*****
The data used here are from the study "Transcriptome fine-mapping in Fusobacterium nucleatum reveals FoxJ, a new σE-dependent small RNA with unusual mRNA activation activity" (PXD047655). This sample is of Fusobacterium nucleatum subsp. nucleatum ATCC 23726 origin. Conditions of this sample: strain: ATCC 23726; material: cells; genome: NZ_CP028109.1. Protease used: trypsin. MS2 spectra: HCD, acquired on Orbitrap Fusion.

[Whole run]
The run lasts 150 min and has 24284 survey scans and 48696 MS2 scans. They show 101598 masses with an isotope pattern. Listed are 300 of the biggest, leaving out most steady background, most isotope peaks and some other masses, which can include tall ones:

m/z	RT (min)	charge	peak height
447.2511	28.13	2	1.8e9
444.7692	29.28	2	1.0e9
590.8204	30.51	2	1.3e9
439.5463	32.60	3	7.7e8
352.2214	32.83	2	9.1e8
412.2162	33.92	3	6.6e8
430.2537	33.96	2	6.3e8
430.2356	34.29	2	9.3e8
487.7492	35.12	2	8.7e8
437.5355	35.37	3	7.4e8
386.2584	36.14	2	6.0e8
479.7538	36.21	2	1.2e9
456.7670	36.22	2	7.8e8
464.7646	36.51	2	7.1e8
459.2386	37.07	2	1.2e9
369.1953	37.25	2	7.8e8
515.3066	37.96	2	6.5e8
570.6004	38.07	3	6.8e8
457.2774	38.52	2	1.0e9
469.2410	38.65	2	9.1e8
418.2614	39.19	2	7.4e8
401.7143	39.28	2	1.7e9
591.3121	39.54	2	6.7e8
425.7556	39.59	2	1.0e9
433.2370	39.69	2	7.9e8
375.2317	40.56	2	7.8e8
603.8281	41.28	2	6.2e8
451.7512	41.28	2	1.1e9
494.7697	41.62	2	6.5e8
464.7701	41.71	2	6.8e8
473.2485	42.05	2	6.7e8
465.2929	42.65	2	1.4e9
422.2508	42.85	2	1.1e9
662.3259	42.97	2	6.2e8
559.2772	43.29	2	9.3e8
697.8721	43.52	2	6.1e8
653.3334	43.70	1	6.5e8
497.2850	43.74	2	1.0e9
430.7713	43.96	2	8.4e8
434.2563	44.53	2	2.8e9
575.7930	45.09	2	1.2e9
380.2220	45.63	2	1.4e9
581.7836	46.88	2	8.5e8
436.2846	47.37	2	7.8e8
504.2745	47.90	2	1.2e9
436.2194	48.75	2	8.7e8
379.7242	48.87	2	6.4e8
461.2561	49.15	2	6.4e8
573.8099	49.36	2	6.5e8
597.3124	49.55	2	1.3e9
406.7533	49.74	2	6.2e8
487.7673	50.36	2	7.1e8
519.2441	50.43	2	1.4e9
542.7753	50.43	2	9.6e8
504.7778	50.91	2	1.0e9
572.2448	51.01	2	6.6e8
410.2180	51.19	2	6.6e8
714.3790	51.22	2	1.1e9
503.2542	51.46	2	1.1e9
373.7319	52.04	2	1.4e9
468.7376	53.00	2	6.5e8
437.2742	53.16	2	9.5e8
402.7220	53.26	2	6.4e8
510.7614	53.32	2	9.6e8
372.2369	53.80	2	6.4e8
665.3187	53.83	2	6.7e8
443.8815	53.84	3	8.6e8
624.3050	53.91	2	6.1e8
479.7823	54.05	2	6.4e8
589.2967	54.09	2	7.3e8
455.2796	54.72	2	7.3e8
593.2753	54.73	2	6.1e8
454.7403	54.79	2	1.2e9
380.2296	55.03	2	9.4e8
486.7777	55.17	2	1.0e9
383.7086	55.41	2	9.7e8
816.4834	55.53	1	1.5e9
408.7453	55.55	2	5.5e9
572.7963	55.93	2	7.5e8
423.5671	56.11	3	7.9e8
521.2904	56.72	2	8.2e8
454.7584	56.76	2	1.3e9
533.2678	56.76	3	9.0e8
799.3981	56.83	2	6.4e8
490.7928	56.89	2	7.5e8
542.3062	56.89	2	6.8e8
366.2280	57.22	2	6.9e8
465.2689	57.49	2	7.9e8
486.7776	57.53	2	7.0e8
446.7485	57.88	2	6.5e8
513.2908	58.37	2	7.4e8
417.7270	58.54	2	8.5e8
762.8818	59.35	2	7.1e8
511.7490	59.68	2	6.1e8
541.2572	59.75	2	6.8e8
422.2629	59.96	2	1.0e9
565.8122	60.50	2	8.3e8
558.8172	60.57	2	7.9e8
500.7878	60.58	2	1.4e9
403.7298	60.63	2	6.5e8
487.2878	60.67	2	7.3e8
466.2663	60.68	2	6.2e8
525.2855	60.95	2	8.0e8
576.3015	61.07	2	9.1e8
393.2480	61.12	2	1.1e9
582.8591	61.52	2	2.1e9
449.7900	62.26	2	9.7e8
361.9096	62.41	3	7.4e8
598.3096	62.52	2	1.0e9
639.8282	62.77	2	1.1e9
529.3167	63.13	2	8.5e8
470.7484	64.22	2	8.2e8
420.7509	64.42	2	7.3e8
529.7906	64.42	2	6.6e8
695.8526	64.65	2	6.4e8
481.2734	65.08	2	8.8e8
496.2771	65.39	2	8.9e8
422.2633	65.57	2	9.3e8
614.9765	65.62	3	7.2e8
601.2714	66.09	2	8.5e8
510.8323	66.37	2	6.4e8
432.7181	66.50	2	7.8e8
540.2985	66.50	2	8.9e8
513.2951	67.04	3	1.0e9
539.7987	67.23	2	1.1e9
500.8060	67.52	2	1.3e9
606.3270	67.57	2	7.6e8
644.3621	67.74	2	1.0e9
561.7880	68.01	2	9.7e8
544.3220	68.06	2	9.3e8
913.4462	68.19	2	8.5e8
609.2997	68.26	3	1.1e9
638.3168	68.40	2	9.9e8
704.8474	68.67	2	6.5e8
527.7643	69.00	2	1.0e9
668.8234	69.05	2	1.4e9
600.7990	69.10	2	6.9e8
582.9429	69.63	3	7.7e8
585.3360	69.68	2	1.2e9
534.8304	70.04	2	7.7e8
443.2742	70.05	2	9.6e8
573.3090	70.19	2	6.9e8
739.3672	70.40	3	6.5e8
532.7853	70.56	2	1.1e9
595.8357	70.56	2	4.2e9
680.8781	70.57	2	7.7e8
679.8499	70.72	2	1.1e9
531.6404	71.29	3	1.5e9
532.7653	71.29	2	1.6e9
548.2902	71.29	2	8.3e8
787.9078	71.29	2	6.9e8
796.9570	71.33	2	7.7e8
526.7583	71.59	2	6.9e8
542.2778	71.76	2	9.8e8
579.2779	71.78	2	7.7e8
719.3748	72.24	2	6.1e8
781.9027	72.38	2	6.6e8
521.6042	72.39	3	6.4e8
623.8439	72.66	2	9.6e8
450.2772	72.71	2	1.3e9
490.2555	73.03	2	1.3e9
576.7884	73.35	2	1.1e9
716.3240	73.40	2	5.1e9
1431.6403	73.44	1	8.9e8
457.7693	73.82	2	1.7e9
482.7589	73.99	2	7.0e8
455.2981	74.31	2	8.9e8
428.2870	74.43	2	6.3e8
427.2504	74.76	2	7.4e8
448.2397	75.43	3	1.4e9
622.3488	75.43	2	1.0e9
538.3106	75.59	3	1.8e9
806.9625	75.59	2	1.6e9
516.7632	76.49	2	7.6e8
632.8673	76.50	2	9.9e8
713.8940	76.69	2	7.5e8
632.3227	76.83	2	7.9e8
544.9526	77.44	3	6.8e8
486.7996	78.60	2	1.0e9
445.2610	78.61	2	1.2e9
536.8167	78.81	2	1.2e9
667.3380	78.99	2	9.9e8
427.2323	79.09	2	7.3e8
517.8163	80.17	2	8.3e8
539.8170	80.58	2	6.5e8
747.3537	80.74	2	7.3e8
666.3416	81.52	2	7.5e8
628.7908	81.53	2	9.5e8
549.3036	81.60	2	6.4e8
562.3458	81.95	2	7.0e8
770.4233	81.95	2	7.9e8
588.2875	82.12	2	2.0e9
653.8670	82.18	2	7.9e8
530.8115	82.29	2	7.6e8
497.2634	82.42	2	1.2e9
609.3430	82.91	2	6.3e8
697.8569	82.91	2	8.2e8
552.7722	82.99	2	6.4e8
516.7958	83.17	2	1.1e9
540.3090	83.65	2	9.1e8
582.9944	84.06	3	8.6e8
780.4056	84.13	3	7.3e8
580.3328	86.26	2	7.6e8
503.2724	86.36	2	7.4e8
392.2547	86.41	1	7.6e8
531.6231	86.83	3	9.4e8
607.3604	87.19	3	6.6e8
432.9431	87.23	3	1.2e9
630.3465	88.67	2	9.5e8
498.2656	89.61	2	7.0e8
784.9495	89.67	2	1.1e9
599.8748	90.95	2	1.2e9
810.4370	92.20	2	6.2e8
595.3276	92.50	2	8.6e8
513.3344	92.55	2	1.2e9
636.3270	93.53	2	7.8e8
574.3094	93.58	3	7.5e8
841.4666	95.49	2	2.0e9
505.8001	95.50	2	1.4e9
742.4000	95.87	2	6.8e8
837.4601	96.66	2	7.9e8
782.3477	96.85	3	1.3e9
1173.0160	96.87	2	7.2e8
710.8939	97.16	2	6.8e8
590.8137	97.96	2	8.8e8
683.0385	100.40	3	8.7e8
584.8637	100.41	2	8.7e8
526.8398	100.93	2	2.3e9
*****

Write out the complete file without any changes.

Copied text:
The data used here are from the study "Transcriptome fine-mapping in Fusobacterium nucleatum reveals FoxJ, a new σE-dependent small RNA with unusual mRNA activation activity" (PXD047655). This sample is of Fusobacterium nucleatum subsp. nucleatum ATCC 23726 origin. Conditions of this sample: strain: ATCC 23726; material: cells; genome: NZ_CP028109.1. Protease used: trypsin. MS2 spectra: HCD, acquired on Orbitrap Fusion.

[Whole run]
The run lasts 150 min and has 24284 survey scans and 48696 MS2 scans. They show 101598 masses with an isotope pattern. Listed are 300 of the biggest, leaving out most steady background, most isotope peaks and some other masses, which can include tall ones:

m/z	RT (min)	charge	peak height
447.2511	28.13	2	1.8e9
444.7692	29.28	2	1.0e9
590.8204	30.51	2	1.3e9
439.5463	32.60	3	7.7e8
352.2214	32.83	2	9.1e8
412.2162	33.92	3	6.6e8
430.2537	33.96	2	6.3e8
430.2356	34.29	2	9.3e8
487.7492	35.12	2	8.7e8
437.5355	35.37	3	7.4e8
386.2584	36.14	2	6.0e8
479.7538	36.21	2	1.2e9
456.7670	36.22	2	7.8e8
464.7646	36.51	2	7.1e8
459.2386	37.07	2	1.2e9
369.1953	37.25	2	7.8e8
515.3066	37.96	2	6.5e8
570.6004	38.07	3	6.8e8
457.2774	38.52	2	1.0e9
469.2410	38.65	2	9.1e8
418.2614	39.19	2	7.4e8
401.7143	39.28	2	1.7e9
591.3121	39.54	2	6.7e8
425.7556	39.59	2	1.0e9
433.2370	39.69	2	7.9e8
375.2317	40.56	2	7.8e8
603.8281	41.28	2	6.2e8
451.7512	41.28	2	1.1e9
494.7697	41.62	2	6.5e8
464.7701	41.71	2	6.8e8
473.2485	42.05	2	6.7e8
465.2929	42.65	2	1.4e9
422.2508	42.85	2	1.1e9
662.3259	42.97	2	6.2e8
559.2772	43.29	2	9.3e8
697.8721	43.52	2	6.1e8
653.3334	43.70	1	6.5e8
497.2850	43.74	2	1.0e9
430.7713	43.96	2	8.4e8
434.2563	44.53	2	2.8e9
575.7930	45.09	2	1.2e9
380.2220	45.63	2	1.4e9
581.7836	46.88	2	8.5e8
436.2846	47.37	2	7.8e8
504.2745	47.90	2	1.2e9
436.2194	48.75	2	8.7e8
379.7242	48.87	2	6.4e8
461.2561	49.15	2	6.4e8
573.8099	49.36	2	6.5e8
597.3124	49.55	2	1.3e9
406.7533	49.74	2	6.2e8
487.7673	50.36	2	7.1e8
519.2441	50.43	2	1.4e9
542.7753	50.43	2	9.6e8
504.7778	50.91	2	1.0e9
572.2448	51.01	2	6.6e8
410.2180	51.19	2	6.6e8
714.3790	51.22	2	1.1e9
503.2542	51.46	2	1.1e9
373.7319	52.04	2	1.4e9
468.7376	53.00	2	6.5e8
437.2742	53.16	2	9.5e8
402.7220	53.26	2	6.4e8
510.7614	53.32	2	9.6e8
372.2369	53.80	2	6.4e8
665.3187	53.83	2	6.7e8
443.8815	53.84	3	8.6e8
624.3050	53.91	2	6.1e8
479.7823	54.05	2	6.4e8
589.2967	54.09	2	7.3e8
455.2796	54.72	2	7.3e8
593.2753	54.73	2	6.1e8
454.7403	54.79	2	1.2e9
380.2296	55.03	2	9.4e8
486.7777	55.17	2	1.0e9
383.7086	55.41	2	9.7e8
816.4834	55.53	1	1.5e9
408.7453	55.55	2	5.5e9
572.7963	55.93	2	7.5e8
423.5671	56.11	3	7.9e8
521.2904	56.72	2	8.2e8
454.7584	56.76	2	1.3e9
533.2678	56.76	3	9.0e8
799.3981	56.83	2	6.4e8
490.7928	56.89	2	7.5e8
542.3062	56.89	2	6.8e8
366.2280	57.22	2	6.9e8
465.2689	57.49	2	7.9e8
486.7776	57.53	2	7.0e8
446.7485	57.88	2	6.5e8
513.2908	58.37	2	7.4e8
417.7270	58.54	2	8.5e8
762.8818	59.35	2	7.1e8
511.7490	59.68	2	6.1e8
541.2572	59.75	2	6.8e8
422.2629	59.96	2	1.0e9
565.8122	60.50	2	8.3e8
558.8172	60.57	2	7.9e8
500.7878	60.58	2	1.4e9
403.7298	60.63	2	6.5e8
487.2878	60.67	2	7.3e8
466.2663	60.68	2	6.2e8
525.2855	60.95	2	8.0e8
576.3015	61.07	2	9.1e8
393.2480	61.12	2	1.1e9
582.8591	61.52	2	2.1e9
449.7900	62.26	2	9.7e8
361.9096	62.41	3	7.4e8
598.3096	62.52	2	1.0e9
639.8282	62.77	2	1.1e9
529.3167	63.13	2	8.5e8
470.7484	64.22	2	8.2e8
420.7509	64.42	2	7.3e8
529.7906	64.42	2	6.6e8
695.8526	64.65	2	6.4e8
481.2734	65.08	2	8.8e8
496.2771	65.39	2	8.9e8
422.2633	65.57	2	9.3e8
614.9765	65.62	3	7.2e8
601.2714	66.09	2	8.5e8
510.8323	66.37	2	6.4e8
432.7181	66.50	2	7.8e8
540.2985	66.50	2	8.9e8
513.2951	67.04	3	1.0e9
539.7987	67.23	2	1.1e9
500.8060	67.52	2	1.3e9
606.3270	67.57	2	7.6e8
644.3621	67.74	2	1.0e9
561.7880	68.01	2	9.7e8
544.3220	68.06	2	9.3e8
913.4462	68.19	2	8.5e8
609.2997	68.26	3	1.1e9
638.3168	68.40	2	9.9e8
704.8474	68.67	2	6.5e8
527.7643	69.00	2	1.0e9
668.8234	69.05	2	1.4e9
600.7990	69.10	2	6.9e8
582.9429	69.63	3	7.7e8
585.3360	69.68	2	1.2e9
534.8304	70.04	2	7.7e8
443.2742	70.05	2	9.6e8
573.3090	70.19	2	6.9e8
739.3672	70.40	3	6.5e8
532.7853	70.56	2	1.1e9
595.8357	70.56	2	4.2e9
680.8781	70.57	2	7.7e8
679.8499	70.72	2	1.1e9
531.6404	71.29	3	1.5e9
532.7653	71.29	2	1.6e9
548.2902	71.29	2	8.3e8
787.9078	71.29	2	6.9e8
796.9570	71.33	2	7.7e8
526.7583	71.59	2	6.9e8
542.2778	71.76	2	9.8e8
579.2779	71.78	2	7.7e8
719.3748	72.24	2	6.1e8
781.9027	72.38	2	6.6e8
521.6042	72.39	3	6.4e8
623.8439	72.66	2	9.6e8
450.2772	72.71	2	1.3e9
490.2555	73.03	2	1.3e9
576.7884	73.35	2	1.1e9
716.3240	73.40	2	5.1e9
1431.6403	73.44	1	8.9e8
457.7693	73.82	2	1.7e9
482.7589	73.99	2	7.0e8
455.2981	74.31	2	8.9e8
428.2870	74.43	2	6.3e8
427.2504	74.76	2	7.4e8
448.2397	75.43	3	1.4e9
622.3488	75.43	2	1.0e9
538.3106	75.59	3	1.8e9
806.9625	75.59	2	1.6e9
516.7632	76.49	2	7.6e8
632.8673	76.50	2	9.9e8
713.8940	76.69	2	7.5e8
632.3227	76.83	2	7.9e8
544.9526	77.44	3	6.8e8
486.7996	78.60	2	1.0e9
445.2610	78.61	2	1.2e9
536.8167	78.81	2	1.2e9
667.3380	78.99	2	9.9e8
427.2323	79.09	2	7.3e8
517.8163	80.17	2	8.3e8
539.8170	80.58	2	6.5e8
747.3537	80.74	2	7.3e8
666.3416	81.52	2	7.5e8
628.7908	81.53	2	9.5e8
549.3036	81.60	2	6.4e8
562.3458	81.95	2	7.0e8
770.4233	81.95	2	7.9e8
588.2875	82.12	2	2.0e9
653.8670	82.18	2	7.9e8
530.8115	82.29	2	7.6e8
497.2634	82.42	2	1.2e9
609.3430	82.91	2	6.3e8
697.8569	82.91	2	8.2e8
552.7722	82.99	2	6.4e8
516.7958	83.17	2	1.1e9
540.3090	83.65	2	9.1e8
582.9944	84.06	3	8.6e8
780.4056	84.13	3	7.3e8
580.3328	86.26	2	7.6e8
503.2724	86.36	2	7.4e8
392.2547	86.41	1	7.6e8
531.6231	86.83	3	9.4e8
607.3604	87.19	3	6.6e8
432.9431	87.23	3	1.2e9
630.3465	88.67	2	9.5e8
498.2656	89.61	2	7.0e8
784.9495	89.67	2	1.1e9
599.8748	90.95	2	1.2e9
810.4370	92.20	2	6.2e8
595.3276	92.50	2	8.6e8
513.3344	92.55	2	1.2e9
636.3270	93.53	2	7.8e8
574.3094	93.58	3	7.5e8
841.4666	95.49	2	2.0e9
505.8001	95.50	2	1.4e9
742.4000	95.87	2	6.8e8
837.4601	96.66	2	7.9e8
782.3477	96.85	3	1.3e9
1173.0160	96.87	2	7.2e8
710.8939	97.16	2	6.8e8
590.8137	97.96	2	8.8e8
683.0385	100.40	3	8.7e8
584.8637	100.41	2	8.7e8
526.8398	100.93	2	2.3e9